July 31st, 2012

Have questions regarding crop insurance, valuing corn silage, or the ACRE Program? Chad Hart, ISU extension and outreach economist has compiled answers to address many of the  questions that have come to ISU Extension and Outreach in the last several weeks concerning the 2012 drought. The PDF publication is available through the ISU Extension and Outreach Frequently Asked Questions page. More resources are also available for crops, livestock, home & yard, and financial concerns.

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Crop Insurance, Crop Outlook, Farm Bill

Updated spreadsheet with projected ACRE payment rates for Iowa crops

June 8th, 2012

Chad Hart , ISU Extension Grain Marketing Specialist

The 2008 Farm Bill created the Average Crop Revenue Election (ACRE) program. This program provides payments to crop producers when state-level estimated revenues from crop production fall below guaranteed levels. For a detailed description of the program, please see Average Crop Revenue Election (ACRE). In the Crop Production and World Agricultural Supply & Demand Estimates reports, USDA provides projections for the season-average prices and crop yields that will determine ACRE payment rates. The spreadsheet calculates the projected ACRE payment rates, based on the latest price and yield projections. The spreadsheet also shows possible ACRE payment rates for given prices and yields around those projections. As the spreadsheet shows, ACRE payment rates can change quickly as prices and yields shift. This spreadsheet was recently updated with new projections for ACRE payments for corn and soybeans.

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Farm Bill

2012 DCP & ACRE Sign-up ends June 1st

May 11th, 2012

Contributed by Steve Johnson, Extension Farm Management Field Specialist.

The USDA Farm Service Agency (FSA) is wrapping up enrollment for the 2012 Direct and Counter-Cyclical Program (DCP) and also the 2012 Average Crop Revenue Election Program (ACRE) Program. Sign-up began on January 23rd, 2012 and ends on June 1st, 2012.
 
The 2012 DCP and ACRE contract signatures for enrollment are also due by the signup deadline of June 1st.  It is the responsibility of the operator and owners of a farm to obtain and submit all necessary signatures on election and enrollment forms by this deadline.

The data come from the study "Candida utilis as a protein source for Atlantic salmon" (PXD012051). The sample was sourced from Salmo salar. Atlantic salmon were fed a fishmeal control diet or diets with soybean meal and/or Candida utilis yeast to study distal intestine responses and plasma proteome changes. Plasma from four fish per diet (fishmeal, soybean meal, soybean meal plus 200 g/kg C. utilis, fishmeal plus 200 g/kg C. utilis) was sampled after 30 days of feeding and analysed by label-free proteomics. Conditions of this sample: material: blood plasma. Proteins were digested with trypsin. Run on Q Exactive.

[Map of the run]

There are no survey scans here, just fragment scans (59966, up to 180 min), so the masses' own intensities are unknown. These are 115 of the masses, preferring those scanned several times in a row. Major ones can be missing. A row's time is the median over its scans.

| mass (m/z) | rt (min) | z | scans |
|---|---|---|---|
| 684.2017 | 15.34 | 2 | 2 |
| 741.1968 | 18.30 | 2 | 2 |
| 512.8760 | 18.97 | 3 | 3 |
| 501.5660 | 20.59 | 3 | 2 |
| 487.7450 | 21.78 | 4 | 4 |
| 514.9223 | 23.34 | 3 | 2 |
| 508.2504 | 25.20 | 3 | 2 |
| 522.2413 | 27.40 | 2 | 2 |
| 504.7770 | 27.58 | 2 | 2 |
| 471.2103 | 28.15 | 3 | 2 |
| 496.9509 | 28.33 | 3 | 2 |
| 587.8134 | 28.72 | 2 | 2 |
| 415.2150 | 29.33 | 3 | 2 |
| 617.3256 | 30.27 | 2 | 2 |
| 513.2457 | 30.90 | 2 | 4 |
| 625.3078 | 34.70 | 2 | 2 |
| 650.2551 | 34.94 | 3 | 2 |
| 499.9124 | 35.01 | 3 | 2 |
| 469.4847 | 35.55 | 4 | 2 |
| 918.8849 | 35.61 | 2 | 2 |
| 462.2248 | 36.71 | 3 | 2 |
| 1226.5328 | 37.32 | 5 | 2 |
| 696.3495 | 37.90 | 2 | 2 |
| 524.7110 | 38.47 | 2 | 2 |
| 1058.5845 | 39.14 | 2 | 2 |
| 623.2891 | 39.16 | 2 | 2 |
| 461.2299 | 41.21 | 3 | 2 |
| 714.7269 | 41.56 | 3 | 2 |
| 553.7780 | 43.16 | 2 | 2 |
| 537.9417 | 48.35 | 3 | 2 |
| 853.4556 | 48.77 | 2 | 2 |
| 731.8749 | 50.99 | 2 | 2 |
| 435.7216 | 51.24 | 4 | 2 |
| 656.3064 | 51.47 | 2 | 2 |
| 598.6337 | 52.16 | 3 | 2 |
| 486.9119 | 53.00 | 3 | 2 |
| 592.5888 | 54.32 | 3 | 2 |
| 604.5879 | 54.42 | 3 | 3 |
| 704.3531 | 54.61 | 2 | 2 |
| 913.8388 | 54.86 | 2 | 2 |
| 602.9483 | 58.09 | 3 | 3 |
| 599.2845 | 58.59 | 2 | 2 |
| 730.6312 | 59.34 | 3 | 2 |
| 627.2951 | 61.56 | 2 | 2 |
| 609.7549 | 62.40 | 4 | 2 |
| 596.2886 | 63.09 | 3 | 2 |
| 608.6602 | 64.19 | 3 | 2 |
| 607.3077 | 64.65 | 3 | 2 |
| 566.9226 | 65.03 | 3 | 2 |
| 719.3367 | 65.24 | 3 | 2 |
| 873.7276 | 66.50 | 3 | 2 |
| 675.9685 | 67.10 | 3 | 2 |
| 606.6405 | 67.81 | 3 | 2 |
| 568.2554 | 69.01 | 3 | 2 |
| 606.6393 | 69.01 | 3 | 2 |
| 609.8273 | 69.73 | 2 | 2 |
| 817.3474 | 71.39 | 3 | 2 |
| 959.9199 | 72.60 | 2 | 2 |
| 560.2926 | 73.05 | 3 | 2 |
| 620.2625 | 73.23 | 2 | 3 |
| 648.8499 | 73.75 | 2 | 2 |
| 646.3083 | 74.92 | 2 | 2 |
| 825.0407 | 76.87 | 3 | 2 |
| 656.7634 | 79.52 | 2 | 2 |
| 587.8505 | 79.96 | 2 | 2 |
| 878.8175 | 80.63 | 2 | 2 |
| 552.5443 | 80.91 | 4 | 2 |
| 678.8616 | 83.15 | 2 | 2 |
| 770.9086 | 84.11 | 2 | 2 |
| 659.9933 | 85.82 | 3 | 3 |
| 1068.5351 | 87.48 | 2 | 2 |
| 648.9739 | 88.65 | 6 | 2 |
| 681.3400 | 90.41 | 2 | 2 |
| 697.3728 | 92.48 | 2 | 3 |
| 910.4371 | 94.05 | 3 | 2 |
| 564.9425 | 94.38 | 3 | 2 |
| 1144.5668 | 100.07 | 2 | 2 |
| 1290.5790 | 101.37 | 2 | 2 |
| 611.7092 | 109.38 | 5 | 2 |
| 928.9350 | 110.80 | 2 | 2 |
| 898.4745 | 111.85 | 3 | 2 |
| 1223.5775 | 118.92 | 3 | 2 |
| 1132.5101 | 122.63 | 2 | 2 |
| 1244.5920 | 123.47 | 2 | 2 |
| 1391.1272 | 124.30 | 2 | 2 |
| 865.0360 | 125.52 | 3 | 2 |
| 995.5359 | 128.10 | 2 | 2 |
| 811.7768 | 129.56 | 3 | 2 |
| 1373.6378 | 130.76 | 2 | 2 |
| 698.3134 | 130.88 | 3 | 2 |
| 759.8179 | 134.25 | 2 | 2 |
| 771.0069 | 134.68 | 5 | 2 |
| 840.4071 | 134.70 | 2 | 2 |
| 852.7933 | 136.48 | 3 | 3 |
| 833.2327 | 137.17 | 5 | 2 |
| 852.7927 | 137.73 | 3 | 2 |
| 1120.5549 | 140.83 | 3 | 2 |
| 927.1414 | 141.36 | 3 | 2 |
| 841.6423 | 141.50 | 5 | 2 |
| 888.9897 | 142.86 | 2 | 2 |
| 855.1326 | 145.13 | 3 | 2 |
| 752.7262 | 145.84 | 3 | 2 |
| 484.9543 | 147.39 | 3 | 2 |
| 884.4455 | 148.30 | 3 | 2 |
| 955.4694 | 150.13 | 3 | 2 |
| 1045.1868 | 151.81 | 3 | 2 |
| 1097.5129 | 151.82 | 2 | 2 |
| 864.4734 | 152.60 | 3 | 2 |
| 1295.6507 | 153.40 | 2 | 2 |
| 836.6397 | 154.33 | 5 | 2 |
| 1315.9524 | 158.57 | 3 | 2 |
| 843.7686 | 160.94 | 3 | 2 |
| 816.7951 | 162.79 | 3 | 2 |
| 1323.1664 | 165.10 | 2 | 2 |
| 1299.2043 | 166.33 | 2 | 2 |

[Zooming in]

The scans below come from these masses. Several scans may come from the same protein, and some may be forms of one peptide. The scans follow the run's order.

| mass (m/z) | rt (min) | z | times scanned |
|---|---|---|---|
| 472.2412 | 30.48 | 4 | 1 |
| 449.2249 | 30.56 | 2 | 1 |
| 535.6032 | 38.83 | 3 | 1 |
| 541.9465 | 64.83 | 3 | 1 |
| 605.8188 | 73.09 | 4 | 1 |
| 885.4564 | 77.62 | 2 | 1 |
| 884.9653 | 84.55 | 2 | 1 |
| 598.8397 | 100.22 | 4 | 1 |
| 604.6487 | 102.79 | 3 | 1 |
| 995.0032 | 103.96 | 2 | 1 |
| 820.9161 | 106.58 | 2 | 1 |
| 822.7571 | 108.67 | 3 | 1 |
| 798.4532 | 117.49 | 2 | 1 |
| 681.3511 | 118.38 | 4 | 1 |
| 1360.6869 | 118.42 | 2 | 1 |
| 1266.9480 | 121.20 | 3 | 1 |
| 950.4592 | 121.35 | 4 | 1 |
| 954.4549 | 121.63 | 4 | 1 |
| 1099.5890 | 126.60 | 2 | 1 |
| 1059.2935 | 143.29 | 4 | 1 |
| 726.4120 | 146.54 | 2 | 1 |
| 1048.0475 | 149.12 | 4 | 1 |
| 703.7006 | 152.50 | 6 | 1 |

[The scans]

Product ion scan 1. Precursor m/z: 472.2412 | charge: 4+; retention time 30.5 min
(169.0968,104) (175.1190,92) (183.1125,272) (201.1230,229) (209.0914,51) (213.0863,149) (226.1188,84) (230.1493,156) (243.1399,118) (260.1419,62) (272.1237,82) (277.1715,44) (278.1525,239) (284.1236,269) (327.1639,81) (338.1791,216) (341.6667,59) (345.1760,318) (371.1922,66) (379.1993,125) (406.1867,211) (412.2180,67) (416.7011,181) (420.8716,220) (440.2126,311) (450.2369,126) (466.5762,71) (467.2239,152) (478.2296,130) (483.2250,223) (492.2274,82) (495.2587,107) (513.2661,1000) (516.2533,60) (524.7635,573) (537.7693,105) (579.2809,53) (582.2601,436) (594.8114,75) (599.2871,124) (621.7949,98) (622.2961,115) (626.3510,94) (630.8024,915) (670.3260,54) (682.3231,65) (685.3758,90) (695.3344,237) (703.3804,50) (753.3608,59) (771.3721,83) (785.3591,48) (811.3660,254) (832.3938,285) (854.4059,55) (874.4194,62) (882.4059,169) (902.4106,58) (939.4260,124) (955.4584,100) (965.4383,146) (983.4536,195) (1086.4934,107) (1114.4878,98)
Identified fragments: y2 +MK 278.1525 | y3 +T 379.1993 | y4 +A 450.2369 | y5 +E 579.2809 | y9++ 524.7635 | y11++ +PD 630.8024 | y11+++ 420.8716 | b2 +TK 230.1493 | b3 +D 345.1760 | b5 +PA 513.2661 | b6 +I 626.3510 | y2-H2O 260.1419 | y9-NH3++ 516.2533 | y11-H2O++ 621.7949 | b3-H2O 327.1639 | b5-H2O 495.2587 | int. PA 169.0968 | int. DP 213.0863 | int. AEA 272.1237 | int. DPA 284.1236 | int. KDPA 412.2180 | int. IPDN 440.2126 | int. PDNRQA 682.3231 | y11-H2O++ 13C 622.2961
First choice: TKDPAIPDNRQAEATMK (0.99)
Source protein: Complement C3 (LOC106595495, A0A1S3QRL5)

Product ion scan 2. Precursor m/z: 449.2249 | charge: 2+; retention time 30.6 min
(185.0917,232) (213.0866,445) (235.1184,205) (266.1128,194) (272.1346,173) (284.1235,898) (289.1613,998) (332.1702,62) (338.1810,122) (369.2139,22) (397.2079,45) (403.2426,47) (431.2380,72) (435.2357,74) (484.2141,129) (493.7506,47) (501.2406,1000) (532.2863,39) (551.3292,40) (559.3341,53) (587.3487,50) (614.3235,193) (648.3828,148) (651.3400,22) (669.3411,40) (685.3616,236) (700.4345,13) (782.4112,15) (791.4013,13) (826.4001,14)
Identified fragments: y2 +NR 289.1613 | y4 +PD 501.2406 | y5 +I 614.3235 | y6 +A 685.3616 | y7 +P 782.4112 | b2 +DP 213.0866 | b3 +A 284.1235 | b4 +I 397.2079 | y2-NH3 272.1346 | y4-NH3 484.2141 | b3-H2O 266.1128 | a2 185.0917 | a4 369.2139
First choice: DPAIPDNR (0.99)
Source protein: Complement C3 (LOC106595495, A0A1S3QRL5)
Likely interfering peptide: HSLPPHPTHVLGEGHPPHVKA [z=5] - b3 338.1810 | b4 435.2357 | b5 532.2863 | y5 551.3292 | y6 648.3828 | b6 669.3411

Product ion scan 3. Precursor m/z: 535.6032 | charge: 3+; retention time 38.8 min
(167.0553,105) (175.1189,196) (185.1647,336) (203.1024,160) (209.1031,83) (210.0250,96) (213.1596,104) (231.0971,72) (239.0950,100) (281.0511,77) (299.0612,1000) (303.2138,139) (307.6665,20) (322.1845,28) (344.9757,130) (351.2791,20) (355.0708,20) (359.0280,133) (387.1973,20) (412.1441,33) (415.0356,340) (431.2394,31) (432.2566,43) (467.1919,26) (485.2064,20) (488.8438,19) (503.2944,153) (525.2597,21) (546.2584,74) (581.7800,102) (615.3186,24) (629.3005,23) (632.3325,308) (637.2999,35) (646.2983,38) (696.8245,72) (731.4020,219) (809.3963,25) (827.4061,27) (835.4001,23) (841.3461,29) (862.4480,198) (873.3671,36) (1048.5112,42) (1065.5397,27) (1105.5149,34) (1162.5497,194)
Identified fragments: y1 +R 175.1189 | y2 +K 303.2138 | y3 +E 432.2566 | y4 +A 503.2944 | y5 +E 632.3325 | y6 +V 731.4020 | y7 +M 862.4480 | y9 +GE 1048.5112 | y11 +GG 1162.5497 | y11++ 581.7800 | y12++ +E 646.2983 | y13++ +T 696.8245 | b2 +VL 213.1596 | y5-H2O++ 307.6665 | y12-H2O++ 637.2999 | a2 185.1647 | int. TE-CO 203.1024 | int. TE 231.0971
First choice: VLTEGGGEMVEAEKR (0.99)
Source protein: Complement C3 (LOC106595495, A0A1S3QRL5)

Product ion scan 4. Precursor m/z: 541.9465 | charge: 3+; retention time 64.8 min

The DCP provides producers an income safety net in the form of annual direct payments. Also, counter-cyclical payments can be provided when commodity prices fall below certain price levels. Some of the delay in this year’s sign-up might have been the fact that there will be no advanced direct payment for the 2012 crop year. Entire direct payments will be issued after October 1st, 2012 and will reflect on 85% of your farms’ base acres.

The ACRE program provides eligible producers a state-level revenue guarantee, based on the 5-year state Olympic average yield and the 2-year national average price. ACRE payments are made when both state and farm-level triggers are met.

By participating in ACRE, producers elect to forgo counter-cyclical payments, receive a 20-percent reduction in direct payments and a 30-percent reduction in loan rates. The decision to elect ACRE binds the farm to the program through the 2012 crop year.

The projected 2012 ACRE state trigger revenue for Iowa is $709.50 per acre. It might be difficult to trigger the ACRE payment in Iowa for the 2012 crop. Considering an Iowa average corn yield of 171 bushels per acre, the national average cash price for corn in the 2012-13 marketing year would need to fall below $4.15 per bushel.

If you have specific questions or need details regarding USDA farm programs including DCP or ACRE, contact your local USDA FSA office. You can also get news and information about USDA programs at www.fsa.usda.gov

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Farm Bill

DCP & ACRE Sign-up

January 31st, 2012

Contributed by Steve Johnson, Extension Farm Management Field Specialist.

The FSA County Office began enrollment for the 2012 Direct and Counter-Cyclical Program (DCP) and also the 2012 Average Crop Revenue Election Program (ACRE) Program on January 23rd, 2012 and will continue through June 1st, 2012.

There will be no advanced direct payment for the 2012 crop year. Payments will be issued after October 1st, 2012 and will reflect on 85% of your farm base acres.